Cork has been successfully designated as a World Health Organisation (WHO) Healthy City for the third time.
Originally designated in January 2012, Cork has now been accepted into Phase VII of the European Healthy Cities Network and join Belfast as the only other Irish city currently in the network. WHO Healthy Cities is a global movement working to put health high on the social, economic, and political agenda of city governments.
Lord Mayor of Cork Cllr. Colm Kelleher said, “as the first citizen of Cork City, I am proud to sign the certificate of the designation for Cork as a Phase VII WHO Healthy City. We are committing to an equitable and sustainable future; one where the health of our citizens and our planet is at the forefront of our policy-making, of our decision-making, and of our priorities in Cork City.”
Designation means Cork City will interact directly with WHO/Europe which will provides political, strategic, and technical support as well as capacity-building for officials in Cork City, to engage local governments in the political commitment to health, institutional change, capacity-building, partnership-based planning, and innovation.
Denise Cahill, Healthy Cities Coordinator, said, “Cork City has been a pioneering driver of change within the European network. We have been working for 10 years creating healthier urban settings that support the health and well-being of Cork citizens while also playing a supportive role in global efforts for healthy cities.”
“Recent developments in terms of investment in active travel infrastructure and pedestrianisation; the Green Spaces for Health initiative, which maintains existing green spaces and seeks out new greening opportunities, the URBACT Playful Paradigm Project, which uses play and games for promoting social inclusion, healthy lifestyles and placemaking and the PSYCHED Workplace Mental Health Promotion Project supporting staff across workplaces across the city have been recognised by the WHO as exemplars of good practice in Cork City.’”
Ann Doherty, Chief Executive of Cork City Council, stated that Cork City has renewed its commitment to support the implementation of actions at city level relevant to the six P’s of the Phase VII Healthy Cities framework – People, Place, Prosperity, Participation, Planet, and Peace. She said, “in accordance with the needs of the city, based on the City Profile and in consultation with key stakeholders the themes present a platform for collaborative work in which we aim to make a real impact on health and well-being.”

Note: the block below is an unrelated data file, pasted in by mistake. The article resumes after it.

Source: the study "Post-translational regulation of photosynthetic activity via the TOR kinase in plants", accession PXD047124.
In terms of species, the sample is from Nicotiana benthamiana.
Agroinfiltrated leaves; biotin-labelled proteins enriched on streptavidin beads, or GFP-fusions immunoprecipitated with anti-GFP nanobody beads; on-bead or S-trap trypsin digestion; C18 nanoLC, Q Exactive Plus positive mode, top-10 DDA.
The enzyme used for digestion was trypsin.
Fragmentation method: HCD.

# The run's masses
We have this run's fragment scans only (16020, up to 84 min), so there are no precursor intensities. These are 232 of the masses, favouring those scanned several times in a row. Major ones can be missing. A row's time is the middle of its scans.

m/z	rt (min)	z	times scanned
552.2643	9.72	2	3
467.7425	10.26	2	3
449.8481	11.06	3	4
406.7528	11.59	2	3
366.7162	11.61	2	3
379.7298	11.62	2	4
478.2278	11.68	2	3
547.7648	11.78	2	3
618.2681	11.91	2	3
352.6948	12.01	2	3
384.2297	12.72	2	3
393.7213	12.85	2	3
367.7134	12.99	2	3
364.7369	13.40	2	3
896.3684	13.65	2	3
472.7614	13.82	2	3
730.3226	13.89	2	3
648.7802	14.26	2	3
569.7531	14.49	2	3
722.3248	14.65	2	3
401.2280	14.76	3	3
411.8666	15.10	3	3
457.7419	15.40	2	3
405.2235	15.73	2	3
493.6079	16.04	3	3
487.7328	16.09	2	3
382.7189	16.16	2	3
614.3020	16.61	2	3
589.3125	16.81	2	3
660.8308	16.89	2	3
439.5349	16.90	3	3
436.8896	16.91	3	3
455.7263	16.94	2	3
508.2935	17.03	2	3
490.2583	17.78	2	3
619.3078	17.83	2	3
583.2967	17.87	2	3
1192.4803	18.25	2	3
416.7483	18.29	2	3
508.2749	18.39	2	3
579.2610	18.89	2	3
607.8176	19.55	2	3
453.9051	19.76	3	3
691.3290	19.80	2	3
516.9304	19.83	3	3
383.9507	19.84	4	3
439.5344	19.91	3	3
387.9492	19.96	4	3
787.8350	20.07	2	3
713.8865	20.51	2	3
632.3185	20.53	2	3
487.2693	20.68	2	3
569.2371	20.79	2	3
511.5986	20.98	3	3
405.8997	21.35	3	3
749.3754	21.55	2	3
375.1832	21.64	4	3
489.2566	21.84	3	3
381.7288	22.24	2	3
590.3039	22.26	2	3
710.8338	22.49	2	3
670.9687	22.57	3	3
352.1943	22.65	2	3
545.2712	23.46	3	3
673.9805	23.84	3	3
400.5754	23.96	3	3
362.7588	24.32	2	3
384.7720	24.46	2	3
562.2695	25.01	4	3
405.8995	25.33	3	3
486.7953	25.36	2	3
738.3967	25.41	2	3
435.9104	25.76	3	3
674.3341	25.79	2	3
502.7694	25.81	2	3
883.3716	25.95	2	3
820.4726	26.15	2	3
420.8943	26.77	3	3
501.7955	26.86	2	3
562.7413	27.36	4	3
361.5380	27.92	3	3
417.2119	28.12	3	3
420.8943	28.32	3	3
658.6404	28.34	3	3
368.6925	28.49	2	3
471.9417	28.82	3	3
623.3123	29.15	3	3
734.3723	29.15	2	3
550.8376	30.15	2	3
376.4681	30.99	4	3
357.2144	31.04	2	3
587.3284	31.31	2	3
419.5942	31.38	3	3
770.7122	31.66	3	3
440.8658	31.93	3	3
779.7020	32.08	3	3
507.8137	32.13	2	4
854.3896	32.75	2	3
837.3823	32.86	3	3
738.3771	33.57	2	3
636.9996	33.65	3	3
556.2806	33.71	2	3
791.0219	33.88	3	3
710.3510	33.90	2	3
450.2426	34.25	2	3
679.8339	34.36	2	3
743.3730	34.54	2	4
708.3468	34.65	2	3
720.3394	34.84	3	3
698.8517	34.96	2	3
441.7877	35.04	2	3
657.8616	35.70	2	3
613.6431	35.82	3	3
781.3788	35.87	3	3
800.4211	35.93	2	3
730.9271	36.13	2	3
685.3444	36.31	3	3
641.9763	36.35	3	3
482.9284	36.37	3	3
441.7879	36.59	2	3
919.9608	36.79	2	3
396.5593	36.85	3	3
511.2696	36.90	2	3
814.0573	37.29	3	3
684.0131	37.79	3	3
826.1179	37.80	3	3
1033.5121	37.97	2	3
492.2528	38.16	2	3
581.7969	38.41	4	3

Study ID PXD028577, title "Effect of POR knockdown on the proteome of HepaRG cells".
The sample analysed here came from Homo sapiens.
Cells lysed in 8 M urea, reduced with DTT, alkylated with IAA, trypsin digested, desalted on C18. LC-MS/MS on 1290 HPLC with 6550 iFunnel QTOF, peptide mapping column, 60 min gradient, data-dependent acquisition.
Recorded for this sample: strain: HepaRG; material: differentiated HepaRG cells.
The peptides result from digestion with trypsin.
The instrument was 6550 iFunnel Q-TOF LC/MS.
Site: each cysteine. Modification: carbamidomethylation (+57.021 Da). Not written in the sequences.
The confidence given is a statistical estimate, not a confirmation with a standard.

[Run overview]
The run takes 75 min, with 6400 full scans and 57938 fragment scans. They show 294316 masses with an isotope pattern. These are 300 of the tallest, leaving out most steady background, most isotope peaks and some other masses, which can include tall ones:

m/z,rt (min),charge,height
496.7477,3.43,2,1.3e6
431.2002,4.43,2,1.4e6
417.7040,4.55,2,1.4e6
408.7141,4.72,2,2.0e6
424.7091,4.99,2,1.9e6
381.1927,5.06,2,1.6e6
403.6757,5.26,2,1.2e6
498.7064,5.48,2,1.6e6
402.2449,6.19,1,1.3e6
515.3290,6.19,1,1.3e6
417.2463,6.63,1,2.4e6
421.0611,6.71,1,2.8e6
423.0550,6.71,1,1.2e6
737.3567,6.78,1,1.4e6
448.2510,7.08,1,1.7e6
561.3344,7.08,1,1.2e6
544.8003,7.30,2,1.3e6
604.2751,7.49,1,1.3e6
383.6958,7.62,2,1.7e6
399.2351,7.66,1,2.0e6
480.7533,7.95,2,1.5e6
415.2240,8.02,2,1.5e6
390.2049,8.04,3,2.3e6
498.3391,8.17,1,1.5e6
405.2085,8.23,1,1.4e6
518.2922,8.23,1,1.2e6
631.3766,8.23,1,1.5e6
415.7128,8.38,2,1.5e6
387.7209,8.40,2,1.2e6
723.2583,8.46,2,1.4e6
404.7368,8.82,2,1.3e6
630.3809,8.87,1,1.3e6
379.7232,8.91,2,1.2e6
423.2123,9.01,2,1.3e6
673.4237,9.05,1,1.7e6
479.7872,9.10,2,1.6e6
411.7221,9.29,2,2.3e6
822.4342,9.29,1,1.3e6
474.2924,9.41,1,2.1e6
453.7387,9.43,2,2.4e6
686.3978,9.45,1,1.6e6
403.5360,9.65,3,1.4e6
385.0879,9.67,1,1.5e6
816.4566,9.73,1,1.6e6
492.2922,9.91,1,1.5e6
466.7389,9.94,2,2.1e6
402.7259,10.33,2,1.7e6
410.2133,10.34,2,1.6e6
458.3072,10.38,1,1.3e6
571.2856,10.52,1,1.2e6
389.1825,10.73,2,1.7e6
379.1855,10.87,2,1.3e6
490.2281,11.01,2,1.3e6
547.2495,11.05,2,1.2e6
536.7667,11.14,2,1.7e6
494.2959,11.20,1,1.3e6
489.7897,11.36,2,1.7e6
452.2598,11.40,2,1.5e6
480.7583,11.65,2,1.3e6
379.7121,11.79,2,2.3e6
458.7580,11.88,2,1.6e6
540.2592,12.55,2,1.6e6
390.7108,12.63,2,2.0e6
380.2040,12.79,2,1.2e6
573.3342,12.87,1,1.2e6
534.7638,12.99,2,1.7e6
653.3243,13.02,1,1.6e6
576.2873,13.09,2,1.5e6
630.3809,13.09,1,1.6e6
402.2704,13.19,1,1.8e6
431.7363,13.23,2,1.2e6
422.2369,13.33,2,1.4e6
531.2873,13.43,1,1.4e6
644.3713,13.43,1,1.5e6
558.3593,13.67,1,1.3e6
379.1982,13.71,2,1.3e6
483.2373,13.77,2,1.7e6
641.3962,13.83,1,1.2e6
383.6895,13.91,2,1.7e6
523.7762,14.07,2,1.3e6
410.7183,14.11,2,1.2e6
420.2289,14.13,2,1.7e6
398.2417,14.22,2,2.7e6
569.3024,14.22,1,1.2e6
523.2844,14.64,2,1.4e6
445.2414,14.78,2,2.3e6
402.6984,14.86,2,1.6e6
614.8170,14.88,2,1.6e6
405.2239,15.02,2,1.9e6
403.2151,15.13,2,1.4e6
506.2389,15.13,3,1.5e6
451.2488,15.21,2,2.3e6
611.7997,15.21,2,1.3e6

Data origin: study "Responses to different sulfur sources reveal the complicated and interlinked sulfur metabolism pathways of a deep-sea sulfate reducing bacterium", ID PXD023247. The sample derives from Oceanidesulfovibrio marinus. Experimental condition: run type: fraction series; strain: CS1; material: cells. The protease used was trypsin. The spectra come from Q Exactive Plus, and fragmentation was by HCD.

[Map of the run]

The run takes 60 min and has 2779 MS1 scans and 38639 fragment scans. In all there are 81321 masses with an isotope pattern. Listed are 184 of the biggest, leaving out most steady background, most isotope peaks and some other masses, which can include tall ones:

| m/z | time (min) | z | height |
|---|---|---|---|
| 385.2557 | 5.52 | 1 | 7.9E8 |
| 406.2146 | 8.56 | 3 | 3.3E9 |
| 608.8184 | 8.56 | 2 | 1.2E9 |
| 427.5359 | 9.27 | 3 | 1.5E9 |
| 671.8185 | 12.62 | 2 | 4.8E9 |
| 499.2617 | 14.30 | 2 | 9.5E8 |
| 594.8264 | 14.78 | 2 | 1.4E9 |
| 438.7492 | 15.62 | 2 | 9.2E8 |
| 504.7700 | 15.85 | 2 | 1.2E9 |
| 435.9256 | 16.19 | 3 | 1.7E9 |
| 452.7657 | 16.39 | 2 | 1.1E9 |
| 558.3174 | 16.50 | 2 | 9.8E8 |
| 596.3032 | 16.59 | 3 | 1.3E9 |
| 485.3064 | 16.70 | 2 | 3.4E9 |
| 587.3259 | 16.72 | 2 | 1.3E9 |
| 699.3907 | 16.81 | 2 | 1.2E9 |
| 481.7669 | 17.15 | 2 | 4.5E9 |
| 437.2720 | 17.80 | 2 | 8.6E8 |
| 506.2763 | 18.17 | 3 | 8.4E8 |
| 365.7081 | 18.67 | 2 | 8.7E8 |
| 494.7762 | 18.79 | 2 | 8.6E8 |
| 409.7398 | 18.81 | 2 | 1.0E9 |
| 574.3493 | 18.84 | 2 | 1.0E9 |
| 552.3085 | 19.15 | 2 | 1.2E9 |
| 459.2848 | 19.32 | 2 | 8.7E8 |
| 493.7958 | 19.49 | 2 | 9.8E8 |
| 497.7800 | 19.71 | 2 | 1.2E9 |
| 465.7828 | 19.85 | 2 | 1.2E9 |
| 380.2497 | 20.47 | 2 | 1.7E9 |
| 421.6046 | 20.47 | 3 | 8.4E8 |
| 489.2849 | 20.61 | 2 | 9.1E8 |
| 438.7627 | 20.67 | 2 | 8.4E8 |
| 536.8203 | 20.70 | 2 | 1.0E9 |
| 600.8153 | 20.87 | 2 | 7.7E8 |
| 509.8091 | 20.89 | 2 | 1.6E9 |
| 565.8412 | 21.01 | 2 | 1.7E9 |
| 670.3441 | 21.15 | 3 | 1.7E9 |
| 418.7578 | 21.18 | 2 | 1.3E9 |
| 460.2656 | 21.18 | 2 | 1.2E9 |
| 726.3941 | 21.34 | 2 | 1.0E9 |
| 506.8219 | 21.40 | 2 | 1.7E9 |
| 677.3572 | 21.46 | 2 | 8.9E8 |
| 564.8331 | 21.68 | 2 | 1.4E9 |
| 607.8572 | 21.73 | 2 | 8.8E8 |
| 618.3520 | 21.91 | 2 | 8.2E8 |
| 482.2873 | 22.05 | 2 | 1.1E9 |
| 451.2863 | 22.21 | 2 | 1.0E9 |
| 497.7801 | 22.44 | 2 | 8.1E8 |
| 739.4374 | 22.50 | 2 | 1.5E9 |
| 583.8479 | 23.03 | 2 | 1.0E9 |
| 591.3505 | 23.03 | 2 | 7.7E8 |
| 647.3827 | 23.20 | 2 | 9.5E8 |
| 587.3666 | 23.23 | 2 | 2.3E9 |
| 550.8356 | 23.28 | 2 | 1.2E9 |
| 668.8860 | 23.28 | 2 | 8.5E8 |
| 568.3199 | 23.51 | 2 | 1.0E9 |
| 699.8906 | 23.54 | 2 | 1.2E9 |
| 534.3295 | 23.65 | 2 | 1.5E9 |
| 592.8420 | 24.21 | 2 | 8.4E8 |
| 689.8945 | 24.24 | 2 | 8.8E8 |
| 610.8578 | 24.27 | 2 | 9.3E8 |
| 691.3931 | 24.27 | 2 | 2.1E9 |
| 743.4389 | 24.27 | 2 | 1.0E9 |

“As the representative for Healthy Cities in Ireland with the WHO European Network, I have witnessed the benefits to Cork of participating in this European network of Healthy Cities,” says Cllr Tony Fitzgerald Cork City Council. “Cities are uniquely placed to play a critical leadership role for health at a social, cultural and political level. Global health issues are dealt with at a local level, and we have been working hard in Cork City with key stakeholders in the pursuit of health and well-being for all. We received specific praise for the political we engaged in Cork City Council which stated that “Cork City Council’s commitment is underpinned by explicit political support and support from key decision-makers.”
Judy Cronin, Chair of Cork Healthy Cities, “the Cork Healthy Cities Action Plan presents a bold and courageous vision that is necessary, timely, and welcomed, but beyond that, it is achievable. It requires intersectoral collaboration with multiple agencies and will require partnership with the WHO.”
An Taoiseach Michael Martin T.D extended his congratulations to the Cork City Healthy Cities Committee. Cork is leading by example natCork City Designated a WHO Healthy Cityionally, regionally, and globally by continuing to champion the WHO Healthy Cities movement, building networks and relationships, highlighting inequalities, establishing initiatives, consulting on various healthy city topics, and collaborating nationally, regionally, and globally. Good practice examples from local communities in Cork City will continue to be shared with cities across the WHO European Healthy Cities Network.
Source: Cork City Council